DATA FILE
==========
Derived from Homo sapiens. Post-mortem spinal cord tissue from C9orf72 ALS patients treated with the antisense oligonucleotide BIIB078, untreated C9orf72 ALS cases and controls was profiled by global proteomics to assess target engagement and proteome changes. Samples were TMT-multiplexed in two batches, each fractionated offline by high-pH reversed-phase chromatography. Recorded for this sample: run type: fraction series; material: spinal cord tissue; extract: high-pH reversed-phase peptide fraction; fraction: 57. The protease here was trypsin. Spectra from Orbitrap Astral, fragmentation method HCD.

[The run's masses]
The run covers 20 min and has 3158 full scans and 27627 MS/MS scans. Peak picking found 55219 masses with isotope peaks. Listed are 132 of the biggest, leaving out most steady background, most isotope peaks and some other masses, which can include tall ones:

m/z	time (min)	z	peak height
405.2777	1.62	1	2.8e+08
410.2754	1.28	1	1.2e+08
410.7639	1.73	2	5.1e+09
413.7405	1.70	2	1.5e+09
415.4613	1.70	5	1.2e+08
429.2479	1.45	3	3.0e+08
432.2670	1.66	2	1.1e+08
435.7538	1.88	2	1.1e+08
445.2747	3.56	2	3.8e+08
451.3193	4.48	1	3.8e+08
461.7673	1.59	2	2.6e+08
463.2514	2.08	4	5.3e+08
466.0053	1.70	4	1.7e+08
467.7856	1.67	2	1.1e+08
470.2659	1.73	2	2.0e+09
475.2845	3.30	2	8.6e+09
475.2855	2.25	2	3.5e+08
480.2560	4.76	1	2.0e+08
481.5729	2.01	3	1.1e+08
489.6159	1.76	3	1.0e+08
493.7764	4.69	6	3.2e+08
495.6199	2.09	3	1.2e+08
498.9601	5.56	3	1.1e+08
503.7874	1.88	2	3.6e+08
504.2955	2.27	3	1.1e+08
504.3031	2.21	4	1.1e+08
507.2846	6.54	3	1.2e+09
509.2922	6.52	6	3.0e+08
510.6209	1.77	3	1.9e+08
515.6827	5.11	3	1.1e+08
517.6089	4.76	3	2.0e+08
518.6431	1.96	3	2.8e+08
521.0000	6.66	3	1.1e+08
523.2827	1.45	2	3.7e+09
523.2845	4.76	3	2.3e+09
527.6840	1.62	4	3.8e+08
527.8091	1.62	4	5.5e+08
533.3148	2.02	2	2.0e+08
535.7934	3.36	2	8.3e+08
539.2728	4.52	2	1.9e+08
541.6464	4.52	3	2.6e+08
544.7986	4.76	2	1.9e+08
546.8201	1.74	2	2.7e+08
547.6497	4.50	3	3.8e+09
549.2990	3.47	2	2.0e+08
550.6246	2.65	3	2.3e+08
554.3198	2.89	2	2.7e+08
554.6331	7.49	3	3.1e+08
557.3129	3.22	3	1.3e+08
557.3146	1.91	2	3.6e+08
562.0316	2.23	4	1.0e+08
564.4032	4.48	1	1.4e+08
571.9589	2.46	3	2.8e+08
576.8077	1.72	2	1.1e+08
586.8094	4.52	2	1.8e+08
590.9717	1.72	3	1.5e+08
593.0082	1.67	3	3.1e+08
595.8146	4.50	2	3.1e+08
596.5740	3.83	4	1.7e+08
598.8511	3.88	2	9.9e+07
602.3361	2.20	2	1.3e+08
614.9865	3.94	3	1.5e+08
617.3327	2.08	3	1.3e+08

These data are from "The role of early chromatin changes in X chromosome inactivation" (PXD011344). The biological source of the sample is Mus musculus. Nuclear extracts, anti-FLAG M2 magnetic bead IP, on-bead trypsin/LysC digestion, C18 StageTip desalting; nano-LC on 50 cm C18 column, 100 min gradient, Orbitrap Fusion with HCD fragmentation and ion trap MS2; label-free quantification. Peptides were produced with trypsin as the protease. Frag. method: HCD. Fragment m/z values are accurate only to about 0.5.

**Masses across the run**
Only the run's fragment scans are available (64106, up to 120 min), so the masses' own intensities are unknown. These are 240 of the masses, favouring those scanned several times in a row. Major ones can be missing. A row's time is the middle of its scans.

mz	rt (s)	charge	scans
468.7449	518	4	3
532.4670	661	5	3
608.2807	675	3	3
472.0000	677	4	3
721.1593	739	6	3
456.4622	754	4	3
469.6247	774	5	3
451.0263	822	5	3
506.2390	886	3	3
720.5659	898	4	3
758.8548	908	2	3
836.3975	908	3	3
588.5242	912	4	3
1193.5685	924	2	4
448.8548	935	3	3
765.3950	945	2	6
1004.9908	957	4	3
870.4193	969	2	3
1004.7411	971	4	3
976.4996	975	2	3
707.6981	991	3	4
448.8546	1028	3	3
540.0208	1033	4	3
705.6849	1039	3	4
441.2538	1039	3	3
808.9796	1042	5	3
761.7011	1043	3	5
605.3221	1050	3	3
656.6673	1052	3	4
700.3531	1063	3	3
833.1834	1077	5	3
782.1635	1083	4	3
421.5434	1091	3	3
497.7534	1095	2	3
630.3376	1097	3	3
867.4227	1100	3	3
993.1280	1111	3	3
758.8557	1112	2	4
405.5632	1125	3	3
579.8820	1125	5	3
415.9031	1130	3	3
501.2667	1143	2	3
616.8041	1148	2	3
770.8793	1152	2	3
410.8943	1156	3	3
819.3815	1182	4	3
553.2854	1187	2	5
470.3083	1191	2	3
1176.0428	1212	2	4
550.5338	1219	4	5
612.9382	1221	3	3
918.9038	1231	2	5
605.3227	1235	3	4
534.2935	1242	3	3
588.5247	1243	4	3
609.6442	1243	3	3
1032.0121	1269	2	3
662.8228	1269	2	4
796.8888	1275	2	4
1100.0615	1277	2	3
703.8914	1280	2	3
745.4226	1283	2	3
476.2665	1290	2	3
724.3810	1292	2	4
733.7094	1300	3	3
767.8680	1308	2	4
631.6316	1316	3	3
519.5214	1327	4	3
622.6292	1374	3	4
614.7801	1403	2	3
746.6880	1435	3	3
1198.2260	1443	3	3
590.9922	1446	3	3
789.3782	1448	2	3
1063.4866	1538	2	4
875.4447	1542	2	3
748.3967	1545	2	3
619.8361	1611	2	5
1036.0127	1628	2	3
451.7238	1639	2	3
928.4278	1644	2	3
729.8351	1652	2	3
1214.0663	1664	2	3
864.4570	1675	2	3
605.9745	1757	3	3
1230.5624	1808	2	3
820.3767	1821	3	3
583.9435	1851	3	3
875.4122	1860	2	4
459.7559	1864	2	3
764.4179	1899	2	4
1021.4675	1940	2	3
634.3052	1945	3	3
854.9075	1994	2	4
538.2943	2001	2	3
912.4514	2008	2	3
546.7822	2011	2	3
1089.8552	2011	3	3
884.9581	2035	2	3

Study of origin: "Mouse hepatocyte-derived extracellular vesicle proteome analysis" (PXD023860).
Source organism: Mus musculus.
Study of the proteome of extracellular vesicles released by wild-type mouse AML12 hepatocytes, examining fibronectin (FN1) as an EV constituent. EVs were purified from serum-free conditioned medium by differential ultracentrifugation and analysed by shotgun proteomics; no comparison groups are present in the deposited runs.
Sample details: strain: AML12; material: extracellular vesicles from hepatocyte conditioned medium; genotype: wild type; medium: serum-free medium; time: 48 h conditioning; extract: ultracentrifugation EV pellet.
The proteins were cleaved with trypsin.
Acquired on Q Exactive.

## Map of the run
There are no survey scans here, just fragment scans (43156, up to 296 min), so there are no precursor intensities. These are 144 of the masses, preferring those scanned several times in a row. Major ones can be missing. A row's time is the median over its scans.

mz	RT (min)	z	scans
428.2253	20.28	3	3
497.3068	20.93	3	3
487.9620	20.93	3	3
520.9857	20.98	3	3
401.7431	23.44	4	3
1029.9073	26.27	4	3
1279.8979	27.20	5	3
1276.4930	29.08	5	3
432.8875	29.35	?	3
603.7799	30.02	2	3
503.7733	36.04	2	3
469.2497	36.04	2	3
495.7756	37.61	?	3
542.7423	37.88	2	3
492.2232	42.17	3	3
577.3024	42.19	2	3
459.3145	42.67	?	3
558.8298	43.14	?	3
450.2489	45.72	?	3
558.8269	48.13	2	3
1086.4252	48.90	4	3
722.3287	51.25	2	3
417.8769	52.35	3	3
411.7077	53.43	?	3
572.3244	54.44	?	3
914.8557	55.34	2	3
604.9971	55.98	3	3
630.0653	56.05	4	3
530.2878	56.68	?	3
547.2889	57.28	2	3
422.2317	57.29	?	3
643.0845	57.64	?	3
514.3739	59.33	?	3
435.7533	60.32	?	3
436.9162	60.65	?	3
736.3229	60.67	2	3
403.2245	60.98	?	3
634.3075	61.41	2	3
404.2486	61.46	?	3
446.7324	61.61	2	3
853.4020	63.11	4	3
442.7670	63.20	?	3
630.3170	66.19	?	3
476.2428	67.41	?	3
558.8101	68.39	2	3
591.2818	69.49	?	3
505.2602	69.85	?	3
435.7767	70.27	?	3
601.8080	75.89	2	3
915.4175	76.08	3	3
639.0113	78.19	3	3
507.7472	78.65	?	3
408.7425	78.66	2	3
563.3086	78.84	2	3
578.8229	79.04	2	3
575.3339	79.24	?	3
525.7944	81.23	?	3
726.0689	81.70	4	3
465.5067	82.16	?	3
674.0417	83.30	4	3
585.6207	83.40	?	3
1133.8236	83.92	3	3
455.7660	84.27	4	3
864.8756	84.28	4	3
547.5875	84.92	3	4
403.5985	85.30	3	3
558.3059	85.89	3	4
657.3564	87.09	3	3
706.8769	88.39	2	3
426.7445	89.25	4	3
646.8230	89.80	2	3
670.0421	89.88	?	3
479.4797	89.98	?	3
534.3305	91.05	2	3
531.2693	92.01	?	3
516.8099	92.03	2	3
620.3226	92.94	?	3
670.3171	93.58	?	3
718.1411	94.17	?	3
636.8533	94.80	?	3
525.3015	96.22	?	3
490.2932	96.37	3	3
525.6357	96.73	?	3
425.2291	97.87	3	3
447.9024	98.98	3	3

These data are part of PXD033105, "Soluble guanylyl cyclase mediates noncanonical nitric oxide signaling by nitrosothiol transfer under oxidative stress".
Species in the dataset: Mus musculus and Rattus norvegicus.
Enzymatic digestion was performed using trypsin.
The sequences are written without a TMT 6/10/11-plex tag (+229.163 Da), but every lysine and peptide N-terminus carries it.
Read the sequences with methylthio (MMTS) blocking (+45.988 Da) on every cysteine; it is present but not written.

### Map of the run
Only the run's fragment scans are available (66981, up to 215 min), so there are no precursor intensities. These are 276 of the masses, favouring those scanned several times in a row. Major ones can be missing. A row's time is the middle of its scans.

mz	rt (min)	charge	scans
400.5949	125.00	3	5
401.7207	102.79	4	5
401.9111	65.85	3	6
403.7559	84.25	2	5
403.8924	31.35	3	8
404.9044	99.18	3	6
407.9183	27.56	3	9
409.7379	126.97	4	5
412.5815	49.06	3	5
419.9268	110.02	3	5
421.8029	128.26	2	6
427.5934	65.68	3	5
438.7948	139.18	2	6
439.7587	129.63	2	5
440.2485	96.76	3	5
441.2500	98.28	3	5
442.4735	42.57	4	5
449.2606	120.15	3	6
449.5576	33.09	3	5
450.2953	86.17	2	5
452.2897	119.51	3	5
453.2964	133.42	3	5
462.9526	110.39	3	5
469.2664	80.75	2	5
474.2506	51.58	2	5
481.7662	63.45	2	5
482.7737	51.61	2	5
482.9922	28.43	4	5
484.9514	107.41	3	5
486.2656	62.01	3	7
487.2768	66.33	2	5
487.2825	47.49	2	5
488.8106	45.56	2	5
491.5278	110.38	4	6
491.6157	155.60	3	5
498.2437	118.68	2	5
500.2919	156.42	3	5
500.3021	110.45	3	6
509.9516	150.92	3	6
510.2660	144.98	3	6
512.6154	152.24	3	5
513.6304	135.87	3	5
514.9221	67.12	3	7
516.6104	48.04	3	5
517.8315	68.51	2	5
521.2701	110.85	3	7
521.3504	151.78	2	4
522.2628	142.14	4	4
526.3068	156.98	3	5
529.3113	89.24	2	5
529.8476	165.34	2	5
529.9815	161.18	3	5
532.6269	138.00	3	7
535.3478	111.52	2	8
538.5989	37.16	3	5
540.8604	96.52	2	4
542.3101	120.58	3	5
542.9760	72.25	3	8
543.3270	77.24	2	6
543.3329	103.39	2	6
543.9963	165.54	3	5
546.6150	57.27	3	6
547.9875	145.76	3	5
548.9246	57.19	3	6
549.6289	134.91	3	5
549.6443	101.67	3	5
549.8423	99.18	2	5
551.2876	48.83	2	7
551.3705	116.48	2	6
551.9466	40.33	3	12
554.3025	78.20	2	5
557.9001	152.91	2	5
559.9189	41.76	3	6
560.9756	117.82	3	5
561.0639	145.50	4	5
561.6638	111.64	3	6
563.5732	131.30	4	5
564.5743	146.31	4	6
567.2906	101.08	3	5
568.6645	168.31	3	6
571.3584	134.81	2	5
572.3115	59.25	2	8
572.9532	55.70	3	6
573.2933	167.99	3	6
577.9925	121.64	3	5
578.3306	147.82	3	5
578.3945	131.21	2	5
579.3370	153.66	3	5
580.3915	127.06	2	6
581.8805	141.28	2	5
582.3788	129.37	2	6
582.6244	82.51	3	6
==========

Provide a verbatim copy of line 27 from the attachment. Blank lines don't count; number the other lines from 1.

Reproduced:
498.9601	5.56	3	1.1e+08